Keywords: difference-in-differences, returns to education, human capital, higher education, employment, wages, Bologna reform, Russia
    JEL: I23 I26 J24
    Date: 2020
  17. By: Patrick J. Kehoe; Pierlauro Lopez; Virgiliu Midrigan; Elena Pastorino
    Abstract: Although a credit tightening is commonly recognized as a key determinant of the Great Recession, to date, it is unclear whether a worsening of credit conditions faced by households or by firms was most responsible for the downturn. Some studies have suggested that the household-side credit channel is quantitatively the most important one. Many others contend that the firm-side channel played a crucial role. We propose a model in which both channels are present and explicitly formalized. Our analysis indicates that the household-side credit channel is quantitatively more relevant than the firm-side credit channel. We then evaluate the relative benefits of a fixed-sized transfer to households and to firms that improves each group’s access to credit. We find that the effects of such a transfer on employment are substantially larger when the transfer targets households rather than firms. Hence, we provide theoretical and quantitative support to the view that the employment decline during the Great Recession would have been less severe if instead of focusing on easing firms’ access to credit, the government had expended an equal amount of resources to alleviate households’ credit constraints.
    Keywords: credit constraints; collateral constraints; Great Recession; financial recession; government transfers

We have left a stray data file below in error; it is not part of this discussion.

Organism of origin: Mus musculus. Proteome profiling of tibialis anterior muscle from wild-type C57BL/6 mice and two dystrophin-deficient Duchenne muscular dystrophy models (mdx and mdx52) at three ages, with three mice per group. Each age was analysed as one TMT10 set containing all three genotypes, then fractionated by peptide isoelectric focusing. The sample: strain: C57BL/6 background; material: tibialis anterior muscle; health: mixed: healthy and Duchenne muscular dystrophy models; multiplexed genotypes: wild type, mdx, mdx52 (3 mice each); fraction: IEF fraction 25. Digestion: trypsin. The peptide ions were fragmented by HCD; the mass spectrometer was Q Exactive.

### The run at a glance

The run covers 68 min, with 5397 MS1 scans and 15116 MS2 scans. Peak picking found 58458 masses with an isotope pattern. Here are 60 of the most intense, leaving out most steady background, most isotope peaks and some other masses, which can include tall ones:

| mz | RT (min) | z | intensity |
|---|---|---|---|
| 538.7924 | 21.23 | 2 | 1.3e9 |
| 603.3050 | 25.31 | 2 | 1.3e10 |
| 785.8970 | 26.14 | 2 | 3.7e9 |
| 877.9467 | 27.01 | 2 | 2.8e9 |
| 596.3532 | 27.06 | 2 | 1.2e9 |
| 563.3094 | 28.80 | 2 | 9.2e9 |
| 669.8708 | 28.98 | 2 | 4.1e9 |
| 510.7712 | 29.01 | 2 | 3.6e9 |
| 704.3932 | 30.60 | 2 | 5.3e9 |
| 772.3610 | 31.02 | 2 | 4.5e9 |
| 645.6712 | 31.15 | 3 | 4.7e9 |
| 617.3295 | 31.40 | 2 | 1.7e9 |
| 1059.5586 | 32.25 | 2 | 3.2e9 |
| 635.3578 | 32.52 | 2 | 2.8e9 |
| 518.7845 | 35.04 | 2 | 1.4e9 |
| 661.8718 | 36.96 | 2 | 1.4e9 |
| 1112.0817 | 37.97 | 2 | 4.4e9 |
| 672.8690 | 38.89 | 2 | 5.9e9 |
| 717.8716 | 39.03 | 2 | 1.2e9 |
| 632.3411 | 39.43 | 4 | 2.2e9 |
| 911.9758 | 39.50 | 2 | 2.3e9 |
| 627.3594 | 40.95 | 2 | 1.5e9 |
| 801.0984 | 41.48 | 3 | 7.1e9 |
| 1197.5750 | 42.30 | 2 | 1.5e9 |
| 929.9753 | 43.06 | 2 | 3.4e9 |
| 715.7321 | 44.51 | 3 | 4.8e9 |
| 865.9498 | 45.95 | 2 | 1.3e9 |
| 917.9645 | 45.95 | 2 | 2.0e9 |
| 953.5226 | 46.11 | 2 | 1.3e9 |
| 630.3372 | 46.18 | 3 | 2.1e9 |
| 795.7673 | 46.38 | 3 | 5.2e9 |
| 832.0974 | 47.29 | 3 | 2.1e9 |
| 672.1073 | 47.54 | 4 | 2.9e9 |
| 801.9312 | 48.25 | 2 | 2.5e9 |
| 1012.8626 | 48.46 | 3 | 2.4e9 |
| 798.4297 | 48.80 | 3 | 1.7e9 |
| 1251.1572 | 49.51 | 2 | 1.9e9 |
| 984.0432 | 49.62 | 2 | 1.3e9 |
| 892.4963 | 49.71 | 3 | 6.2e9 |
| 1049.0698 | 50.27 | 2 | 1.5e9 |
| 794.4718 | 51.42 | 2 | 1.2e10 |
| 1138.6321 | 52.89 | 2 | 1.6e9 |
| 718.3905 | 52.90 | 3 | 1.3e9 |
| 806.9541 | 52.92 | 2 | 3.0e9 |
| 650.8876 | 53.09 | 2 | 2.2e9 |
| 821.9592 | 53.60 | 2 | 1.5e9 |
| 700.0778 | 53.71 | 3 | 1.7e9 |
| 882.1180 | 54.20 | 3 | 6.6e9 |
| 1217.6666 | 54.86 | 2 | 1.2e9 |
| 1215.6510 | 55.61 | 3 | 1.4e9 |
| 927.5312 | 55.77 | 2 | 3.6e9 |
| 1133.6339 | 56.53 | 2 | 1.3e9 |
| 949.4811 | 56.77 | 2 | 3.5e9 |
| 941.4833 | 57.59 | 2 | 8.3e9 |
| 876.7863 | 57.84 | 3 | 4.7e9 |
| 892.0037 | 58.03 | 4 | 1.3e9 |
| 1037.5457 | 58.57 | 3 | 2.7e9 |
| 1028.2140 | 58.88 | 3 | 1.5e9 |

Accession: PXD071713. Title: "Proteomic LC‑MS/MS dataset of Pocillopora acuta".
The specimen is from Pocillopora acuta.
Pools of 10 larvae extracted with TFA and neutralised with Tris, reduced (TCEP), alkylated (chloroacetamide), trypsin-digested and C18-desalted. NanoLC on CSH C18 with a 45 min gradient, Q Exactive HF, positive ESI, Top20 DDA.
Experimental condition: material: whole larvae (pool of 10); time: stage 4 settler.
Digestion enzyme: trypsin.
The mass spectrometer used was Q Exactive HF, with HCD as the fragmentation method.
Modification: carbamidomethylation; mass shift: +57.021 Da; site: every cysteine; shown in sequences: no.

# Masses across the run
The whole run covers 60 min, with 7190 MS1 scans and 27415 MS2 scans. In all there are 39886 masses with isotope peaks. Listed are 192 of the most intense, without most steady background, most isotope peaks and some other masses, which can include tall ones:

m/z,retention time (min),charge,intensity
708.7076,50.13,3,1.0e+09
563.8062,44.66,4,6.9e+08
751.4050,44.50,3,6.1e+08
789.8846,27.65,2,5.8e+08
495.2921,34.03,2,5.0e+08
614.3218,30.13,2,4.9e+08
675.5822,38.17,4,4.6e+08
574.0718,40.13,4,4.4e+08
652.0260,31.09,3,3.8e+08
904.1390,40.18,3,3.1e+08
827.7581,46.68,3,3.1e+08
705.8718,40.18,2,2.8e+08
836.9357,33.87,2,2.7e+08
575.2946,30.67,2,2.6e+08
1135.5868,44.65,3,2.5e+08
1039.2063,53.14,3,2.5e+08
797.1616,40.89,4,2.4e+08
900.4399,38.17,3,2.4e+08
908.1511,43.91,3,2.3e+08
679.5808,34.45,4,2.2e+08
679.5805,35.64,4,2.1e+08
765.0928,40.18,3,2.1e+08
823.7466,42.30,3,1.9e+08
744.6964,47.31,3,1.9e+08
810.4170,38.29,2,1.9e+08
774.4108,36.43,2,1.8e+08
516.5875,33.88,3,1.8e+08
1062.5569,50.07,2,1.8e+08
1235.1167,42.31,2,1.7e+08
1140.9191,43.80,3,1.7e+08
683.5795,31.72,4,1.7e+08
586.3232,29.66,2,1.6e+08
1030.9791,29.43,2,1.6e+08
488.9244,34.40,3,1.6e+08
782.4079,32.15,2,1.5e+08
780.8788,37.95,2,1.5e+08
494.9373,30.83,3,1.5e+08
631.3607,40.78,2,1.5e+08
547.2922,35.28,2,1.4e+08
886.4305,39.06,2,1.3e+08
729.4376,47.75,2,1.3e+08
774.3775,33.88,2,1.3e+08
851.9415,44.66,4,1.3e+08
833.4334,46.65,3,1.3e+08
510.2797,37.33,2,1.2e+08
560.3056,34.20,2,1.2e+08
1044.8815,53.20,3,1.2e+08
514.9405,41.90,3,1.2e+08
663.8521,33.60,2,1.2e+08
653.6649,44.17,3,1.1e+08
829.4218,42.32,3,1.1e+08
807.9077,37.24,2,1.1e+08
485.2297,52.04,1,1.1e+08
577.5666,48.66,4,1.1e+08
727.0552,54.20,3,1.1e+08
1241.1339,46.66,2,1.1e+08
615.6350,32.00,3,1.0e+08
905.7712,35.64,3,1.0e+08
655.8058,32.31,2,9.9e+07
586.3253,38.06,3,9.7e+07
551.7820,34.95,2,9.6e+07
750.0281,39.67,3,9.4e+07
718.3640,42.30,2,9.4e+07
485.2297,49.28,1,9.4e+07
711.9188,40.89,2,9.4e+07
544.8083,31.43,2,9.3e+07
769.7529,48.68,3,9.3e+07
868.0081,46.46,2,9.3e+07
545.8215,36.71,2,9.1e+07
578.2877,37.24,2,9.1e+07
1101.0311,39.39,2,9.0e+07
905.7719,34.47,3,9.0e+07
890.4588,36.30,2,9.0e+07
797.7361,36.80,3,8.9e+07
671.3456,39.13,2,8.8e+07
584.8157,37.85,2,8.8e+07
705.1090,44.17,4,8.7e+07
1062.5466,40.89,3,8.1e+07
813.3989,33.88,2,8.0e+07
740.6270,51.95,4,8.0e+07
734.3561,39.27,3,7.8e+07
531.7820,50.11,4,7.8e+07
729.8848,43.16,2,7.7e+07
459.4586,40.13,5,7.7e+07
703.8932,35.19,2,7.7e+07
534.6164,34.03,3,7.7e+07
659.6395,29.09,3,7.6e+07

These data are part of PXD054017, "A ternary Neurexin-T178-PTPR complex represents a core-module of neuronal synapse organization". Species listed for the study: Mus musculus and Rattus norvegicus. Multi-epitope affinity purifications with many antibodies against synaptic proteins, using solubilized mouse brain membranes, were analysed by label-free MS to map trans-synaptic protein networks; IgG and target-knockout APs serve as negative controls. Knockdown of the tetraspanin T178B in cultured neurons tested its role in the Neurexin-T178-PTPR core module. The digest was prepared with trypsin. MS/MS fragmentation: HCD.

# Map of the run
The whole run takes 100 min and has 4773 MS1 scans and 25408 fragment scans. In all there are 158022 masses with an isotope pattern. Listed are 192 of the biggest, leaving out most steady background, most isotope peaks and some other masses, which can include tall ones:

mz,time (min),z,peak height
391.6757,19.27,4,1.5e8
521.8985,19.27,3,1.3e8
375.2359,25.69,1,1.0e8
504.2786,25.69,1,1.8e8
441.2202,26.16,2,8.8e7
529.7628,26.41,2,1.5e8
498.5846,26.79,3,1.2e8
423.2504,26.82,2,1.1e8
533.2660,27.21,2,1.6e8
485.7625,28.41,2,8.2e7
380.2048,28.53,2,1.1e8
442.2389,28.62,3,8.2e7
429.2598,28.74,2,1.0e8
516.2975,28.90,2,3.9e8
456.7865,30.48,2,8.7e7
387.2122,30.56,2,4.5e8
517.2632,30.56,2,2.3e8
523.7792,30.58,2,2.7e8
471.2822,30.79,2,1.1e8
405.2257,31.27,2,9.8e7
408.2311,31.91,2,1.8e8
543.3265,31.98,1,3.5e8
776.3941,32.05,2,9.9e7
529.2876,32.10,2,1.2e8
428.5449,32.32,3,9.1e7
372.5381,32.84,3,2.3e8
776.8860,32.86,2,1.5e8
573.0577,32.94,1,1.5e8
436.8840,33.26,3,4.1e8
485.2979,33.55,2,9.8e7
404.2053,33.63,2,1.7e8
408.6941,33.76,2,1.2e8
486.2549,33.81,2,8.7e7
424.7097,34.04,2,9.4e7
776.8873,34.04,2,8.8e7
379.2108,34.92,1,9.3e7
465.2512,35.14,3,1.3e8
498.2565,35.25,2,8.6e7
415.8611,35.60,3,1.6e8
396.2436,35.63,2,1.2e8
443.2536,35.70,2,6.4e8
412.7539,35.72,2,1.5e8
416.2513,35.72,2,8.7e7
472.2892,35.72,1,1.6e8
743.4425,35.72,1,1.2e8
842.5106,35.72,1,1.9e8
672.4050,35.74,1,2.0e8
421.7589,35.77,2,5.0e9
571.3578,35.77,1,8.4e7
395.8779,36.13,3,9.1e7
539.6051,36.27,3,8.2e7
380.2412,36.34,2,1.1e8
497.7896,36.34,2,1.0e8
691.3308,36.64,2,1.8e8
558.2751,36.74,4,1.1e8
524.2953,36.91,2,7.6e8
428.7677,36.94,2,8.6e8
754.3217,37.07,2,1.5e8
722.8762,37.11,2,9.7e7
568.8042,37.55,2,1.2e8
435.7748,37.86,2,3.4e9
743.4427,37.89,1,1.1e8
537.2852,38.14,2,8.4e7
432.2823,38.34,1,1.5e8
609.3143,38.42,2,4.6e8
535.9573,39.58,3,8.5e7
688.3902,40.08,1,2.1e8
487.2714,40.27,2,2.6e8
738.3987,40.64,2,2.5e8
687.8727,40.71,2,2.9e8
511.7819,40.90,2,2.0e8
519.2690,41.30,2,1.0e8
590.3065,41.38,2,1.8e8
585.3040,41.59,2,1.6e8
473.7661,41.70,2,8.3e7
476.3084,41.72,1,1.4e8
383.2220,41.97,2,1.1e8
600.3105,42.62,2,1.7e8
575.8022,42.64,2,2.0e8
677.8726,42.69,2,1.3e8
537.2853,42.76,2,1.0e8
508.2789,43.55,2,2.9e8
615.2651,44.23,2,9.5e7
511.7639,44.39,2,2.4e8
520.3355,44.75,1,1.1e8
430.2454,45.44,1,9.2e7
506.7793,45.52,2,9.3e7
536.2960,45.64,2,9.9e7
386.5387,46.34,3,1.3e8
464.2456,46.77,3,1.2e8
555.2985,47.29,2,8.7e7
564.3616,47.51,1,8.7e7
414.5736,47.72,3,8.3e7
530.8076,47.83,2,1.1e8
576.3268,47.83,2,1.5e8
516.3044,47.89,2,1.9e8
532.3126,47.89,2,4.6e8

JEL: E3 E32 E62 J2 J6
    Date: 2020–09–25
  18. By: Merfeld, Joshua D. (KDI School of Public Policy and Management)
    Abstract: Market completeness has important implications for household behavior. I firmly reject complete markets for smallholders but am unable to do so for non-smallholders. This leads to important differences in production behavior: smallholders reallocate labor across activities less in response to intra-seasonal crop price changes than do non-smallholders. A counterfactual exercise indicates smallholders could increase revenue by almost nine percent if they were to reallocate labor similarly to non-smallholders. The overall pattern of results is consistent with small-holders lacking sufficient wage employment opportunities. Since non-smallholders have to hire in for agricultural production, this lack of opportunities does not affect their decisions.
    Keywords: markets, market failures, agriculture, labor
    JEL: J20 J43 O13 Q12 Q13
    Date: 2020–09
  19. By: Katherine Stapleton; Michael Webb